July/Aug 2017 p18, 19
A Truly Deep Rock History
review by John Dennis
“Self-portrait and still life (!) using long cable release. Frankfurt, January, 1979.” What does a 3·D obsessed rock star do between concerts in his hotel room? Here the author tries a newly purchased cable release on (probably an Iloca stereo camera.
Not too many years ago, the thought of reviewing the glossy history of a rock band in Stereo World would have been simply bizarre. But when the band in question is Queen and the author is Brian May and the glossy images are overwhelmingly stereos, it’s a different story. Queen in 3-D from the London Stereoscopic Company follows the band’s story from 1973 to the present, lavishly illustrated with the author’s stereography on nearly every one of the 256 pages.
It remains a matter of amazement, despite being aware of the fact for so many years, that a key member of one of the world’s most popular rock bands is a dedicated stereo photographer, collector, researcher and publisher. Far beyond albums or radio play or digital downloads, Queen’s music has become delightfully inescapable. From movies to television to sports events to stage musicals to commercials and even illicit uses in political campaigns, some of Queen’s iconic hits can be heard frequently – often when you least expect. (Queen’s “Brighton Rock” enlivens the sound track of the 2017 film Baby Driver.) But to a select percentage of listeners, enjoying the music is accompanied by thoughts of Brian May’s articles, books and presentations delving into various aspects of stereography.
While some of the above include a passing mention of Queen, the full fusion of 3-D with the story of the band would wait for the author’s amazing collection of personal stereos to be assembled, sorted, scanned and prepared for publication. Even a quick browse through the book reveals how much that involved. While at the most, the images are only 44 years old rather than the 150 or so years for those in the previous LSC books, many were taken under harsh concert lighting, backstage, in cluttered dressing rooms, inside vehicles etc. This makes a few less than ideal 3-D, but they nevertheless contribute to a personal snapshot element in a unique collection of images that no other rock band is likely to have.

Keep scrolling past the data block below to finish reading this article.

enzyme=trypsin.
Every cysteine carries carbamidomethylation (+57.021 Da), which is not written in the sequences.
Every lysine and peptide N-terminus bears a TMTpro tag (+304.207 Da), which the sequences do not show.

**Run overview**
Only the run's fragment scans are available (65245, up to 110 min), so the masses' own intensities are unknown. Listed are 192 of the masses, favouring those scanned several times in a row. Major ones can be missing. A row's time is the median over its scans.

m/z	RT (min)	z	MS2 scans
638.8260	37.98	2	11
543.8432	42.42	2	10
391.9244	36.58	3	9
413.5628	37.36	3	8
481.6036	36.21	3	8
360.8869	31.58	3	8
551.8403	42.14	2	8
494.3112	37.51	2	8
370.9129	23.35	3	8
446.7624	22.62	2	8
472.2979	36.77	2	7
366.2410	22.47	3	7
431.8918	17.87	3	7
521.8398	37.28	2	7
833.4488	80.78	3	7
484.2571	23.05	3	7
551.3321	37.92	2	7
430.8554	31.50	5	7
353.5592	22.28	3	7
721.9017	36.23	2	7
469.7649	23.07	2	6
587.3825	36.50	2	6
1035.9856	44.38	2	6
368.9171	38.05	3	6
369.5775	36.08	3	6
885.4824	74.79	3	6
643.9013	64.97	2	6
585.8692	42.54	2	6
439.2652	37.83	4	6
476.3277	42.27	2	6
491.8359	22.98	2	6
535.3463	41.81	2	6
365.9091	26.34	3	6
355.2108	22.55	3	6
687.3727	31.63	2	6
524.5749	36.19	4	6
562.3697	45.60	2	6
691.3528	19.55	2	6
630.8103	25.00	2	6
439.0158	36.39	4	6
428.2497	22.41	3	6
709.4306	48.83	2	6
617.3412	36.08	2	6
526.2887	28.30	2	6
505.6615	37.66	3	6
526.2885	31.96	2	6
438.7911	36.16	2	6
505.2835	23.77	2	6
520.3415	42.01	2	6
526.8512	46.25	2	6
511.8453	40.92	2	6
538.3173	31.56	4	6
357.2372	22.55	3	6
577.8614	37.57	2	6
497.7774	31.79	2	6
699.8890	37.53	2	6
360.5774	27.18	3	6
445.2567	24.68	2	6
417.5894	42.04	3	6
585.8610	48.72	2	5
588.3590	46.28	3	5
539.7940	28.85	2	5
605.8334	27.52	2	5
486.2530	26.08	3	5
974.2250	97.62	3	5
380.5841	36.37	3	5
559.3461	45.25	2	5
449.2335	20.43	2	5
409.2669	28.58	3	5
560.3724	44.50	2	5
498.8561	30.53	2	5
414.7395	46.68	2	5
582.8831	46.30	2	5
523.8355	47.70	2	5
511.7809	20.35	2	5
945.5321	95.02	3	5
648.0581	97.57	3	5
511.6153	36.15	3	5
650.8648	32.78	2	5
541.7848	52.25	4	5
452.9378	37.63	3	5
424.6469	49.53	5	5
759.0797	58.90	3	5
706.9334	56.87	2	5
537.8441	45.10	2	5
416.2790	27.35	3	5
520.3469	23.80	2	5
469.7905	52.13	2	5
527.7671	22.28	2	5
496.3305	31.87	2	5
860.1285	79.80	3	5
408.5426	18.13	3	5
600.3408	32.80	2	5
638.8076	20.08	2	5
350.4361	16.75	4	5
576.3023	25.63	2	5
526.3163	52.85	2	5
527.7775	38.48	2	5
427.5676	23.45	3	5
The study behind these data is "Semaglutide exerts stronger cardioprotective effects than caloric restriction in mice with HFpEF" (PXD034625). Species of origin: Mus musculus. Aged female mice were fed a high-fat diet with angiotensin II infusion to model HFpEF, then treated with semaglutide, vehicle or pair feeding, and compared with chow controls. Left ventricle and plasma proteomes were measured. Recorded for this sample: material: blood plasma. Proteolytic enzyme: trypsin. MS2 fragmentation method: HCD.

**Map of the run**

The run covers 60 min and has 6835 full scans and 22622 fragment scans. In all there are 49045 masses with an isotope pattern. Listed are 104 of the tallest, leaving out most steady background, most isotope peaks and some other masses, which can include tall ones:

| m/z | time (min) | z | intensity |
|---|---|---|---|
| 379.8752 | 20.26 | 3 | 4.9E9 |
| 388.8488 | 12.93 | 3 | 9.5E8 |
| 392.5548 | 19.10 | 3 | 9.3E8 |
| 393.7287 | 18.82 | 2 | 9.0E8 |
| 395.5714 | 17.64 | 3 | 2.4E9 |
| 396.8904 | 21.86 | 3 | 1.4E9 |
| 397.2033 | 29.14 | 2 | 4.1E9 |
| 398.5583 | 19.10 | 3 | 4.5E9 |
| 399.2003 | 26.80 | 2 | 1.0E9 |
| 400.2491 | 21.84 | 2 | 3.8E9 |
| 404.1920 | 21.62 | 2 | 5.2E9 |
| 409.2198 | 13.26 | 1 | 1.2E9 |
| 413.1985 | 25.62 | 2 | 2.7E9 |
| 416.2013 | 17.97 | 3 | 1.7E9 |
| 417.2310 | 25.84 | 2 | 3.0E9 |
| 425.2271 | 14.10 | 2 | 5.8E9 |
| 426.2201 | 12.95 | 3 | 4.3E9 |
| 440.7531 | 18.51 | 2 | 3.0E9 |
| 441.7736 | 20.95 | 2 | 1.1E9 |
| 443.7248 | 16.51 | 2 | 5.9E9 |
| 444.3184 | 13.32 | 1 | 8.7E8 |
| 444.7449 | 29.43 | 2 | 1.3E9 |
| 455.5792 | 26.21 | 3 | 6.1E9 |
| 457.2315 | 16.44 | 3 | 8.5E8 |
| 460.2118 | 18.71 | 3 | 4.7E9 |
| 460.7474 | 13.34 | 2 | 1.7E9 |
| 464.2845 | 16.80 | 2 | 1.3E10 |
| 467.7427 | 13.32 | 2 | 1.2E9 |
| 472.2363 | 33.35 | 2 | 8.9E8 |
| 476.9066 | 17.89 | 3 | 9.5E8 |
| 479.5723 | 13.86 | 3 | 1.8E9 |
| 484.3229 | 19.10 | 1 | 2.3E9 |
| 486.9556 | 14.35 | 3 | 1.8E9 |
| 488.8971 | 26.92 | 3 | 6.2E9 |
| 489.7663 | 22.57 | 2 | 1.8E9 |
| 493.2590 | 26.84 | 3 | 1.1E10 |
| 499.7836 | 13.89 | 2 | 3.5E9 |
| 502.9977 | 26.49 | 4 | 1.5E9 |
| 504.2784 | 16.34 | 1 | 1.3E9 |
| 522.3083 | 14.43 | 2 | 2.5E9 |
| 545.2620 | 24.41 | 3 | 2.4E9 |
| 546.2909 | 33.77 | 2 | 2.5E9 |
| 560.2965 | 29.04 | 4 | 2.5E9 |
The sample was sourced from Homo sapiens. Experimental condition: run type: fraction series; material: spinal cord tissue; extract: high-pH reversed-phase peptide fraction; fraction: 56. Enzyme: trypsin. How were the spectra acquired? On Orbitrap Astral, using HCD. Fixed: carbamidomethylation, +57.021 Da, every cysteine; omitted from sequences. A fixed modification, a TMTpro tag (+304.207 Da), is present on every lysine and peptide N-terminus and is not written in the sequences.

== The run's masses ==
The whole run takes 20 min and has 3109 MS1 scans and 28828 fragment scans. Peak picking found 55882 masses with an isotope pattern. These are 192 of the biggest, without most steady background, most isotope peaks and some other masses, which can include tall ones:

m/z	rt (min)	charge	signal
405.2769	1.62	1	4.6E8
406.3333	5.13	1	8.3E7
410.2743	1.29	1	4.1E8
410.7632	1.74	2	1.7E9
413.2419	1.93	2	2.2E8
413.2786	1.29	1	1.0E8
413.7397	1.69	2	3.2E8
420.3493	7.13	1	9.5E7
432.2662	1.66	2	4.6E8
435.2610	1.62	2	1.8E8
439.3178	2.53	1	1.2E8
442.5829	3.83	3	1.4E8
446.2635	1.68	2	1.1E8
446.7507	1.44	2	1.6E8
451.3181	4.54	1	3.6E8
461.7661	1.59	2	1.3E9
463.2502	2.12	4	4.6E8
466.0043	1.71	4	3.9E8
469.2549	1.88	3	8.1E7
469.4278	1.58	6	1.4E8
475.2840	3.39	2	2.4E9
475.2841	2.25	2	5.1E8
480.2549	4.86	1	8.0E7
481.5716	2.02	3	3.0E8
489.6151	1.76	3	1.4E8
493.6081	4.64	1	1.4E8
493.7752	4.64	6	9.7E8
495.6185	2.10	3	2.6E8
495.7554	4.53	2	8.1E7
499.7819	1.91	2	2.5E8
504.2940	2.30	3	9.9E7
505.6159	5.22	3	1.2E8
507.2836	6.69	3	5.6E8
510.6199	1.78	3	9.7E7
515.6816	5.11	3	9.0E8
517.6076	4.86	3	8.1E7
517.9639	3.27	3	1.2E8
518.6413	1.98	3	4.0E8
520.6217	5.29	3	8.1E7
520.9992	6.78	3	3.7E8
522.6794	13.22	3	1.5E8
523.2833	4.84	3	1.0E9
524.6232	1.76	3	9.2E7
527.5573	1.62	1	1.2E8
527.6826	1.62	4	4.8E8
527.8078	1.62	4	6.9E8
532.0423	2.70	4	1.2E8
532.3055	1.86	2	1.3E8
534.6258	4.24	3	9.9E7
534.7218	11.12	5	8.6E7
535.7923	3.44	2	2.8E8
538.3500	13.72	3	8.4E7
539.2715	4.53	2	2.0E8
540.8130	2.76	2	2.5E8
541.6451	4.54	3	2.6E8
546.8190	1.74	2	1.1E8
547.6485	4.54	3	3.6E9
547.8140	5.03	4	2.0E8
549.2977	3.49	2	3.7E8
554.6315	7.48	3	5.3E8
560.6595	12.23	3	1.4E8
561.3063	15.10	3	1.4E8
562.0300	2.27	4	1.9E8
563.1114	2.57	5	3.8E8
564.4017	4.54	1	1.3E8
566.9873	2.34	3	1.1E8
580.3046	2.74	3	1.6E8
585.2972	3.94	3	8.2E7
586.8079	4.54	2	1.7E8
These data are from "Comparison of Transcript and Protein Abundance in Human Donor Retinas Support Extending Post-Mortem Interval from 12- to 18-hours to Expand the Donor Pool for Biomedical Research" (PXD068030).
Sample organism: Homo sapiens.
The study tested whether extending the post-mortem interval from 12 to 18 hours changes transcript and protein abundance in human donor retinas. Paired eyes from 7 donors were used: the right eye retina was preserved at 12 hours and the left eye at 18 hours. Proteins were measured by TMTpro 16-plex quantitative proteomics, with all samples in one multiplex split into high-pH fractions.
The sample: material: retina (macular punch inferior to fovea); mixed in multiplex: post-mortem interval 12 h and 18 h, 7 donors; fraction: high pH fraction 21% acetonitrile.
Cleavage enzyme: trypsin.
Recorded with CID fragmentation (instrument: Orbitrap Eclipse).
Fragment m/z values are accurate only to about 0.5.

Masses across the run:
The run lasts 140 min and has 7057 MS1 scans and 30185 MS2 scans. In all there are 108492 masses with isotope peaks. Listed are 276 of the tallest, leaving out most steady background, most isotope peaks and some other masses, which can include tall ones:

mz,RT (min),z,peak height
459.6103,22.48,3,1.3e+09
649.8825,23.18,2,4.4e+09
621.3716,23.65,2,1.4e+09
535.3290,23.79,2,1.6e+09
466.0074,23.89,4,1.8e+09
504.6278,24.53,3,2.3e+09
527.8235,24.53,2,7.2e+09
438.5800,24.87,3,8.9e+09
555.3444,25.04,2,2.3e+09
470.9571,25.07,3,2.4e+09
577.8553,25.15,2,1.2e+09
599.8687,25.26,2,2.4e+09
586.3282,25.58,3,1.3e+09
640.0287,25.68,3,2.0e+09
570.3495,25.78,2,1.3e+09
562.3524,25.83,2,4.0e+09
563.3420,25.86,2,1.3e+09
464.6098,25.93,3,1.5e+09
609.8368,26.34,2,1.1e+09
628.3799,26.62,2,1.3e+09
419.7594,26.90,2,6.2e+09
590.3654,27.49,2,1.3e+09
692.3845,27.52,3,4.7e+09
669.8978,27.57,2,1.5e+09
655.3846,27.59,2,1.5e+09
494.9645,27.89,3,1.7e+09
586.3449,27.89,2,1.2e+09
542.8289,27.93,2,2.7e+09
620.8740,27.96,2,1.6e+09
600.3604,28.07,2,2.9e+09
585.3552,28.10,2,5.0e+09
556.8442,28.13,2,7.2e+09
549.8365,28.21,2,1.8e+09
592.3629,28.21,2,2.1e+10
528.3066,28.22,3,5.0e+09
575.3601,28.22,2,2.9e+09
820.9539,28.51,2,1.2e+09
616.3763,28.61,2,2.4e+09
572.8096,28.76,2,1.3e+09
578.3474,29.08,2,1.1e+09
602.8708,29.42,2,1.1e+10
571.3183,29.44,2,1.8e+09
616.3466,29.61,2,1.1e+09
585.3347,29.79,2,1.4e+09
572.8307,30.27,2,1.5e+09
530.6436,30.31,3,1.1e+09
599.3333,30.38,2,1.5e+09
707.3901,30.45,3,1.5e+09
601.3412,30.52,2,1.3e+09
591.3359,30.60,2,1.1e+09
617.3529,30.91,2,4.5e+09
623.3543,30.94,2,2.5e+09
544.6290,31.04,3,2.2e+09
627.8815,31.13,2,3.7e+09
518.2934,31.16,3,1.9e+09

Many Queen fans should be familiar with stereoscopic imaging, as the website BRIAN’S SOAPBOX regularly includes his work along with links to the latest publications from The London Stereoscopic company. Those who buy Queen in 3-D will find full instructions on how the stereos in the book were photographed using stereo cameras, beam splitters or the “rocking” technique (also known as weight-shift or cha-cha, but in this context, “rocking” seems an ideal term).
The above chapter is preceded by “In the Beginning,” in which the author’s interest in 3-D is traced from age 12 at the moment he slid a hippopotamus view into a mail order Weetabix (Vistascreen) viewer and was hooked for life. That exact view, from the Weetabix Animal Cards series, is reproduced along with the back of the card. Figuring out what was required, he was soon taking his own sequential stereos with a little plastic 127 camera-just the right format for contact print pairs to fit in a Weetabix viewer. Better yet, three of the small views he produced in 1959 are included along with a 2016 digitally aligned and colorized version of a shot of a young Brian May on his bike.
The coverage of early Queen albums, besides stereos of the band members, includes interesting shots of instruments, mixing boards, etc. Several of the best images are from the group’s many international tours, featuring both exteriors and interiors of venues and including set-up shots and “after” shots of littered floors.
An especially interesting one of the latter reveals Frankfurt’s historic Festhalle in February, 1979 taken, according to Brian, from Hitler’s balcony. A 1977 sequential pair of the stage being assembled in Madison Square Garden gives a great 3-D impression of the size of the place. People moving between the exposures make it possible, from the caption, to “see who’s working!”
Several pages and 15 stereos are devoted to what happens to be my own favorite Queen song, “Radio Ga Ga,” taken during the making of the video based on the famous 1927 Fritz Lang film Metropolis. The text reveals that on the recording, the onitial pronunciation of the title is “Radio Ca Ca”- easily heard when you know to listen for it. A set of views from the “Radio Ga Ga” shoot, along with two previous Queen 3-D card sets, is available at http://shop.londonstereo.com/BOOK-Q3-D.html
Queen in 3-D
by Brian May, The London Stereoscopic Company 2017.
ISBN” 978-0-9574246-9-5. Hardbound,
9×2” slipcase and OWL viewer.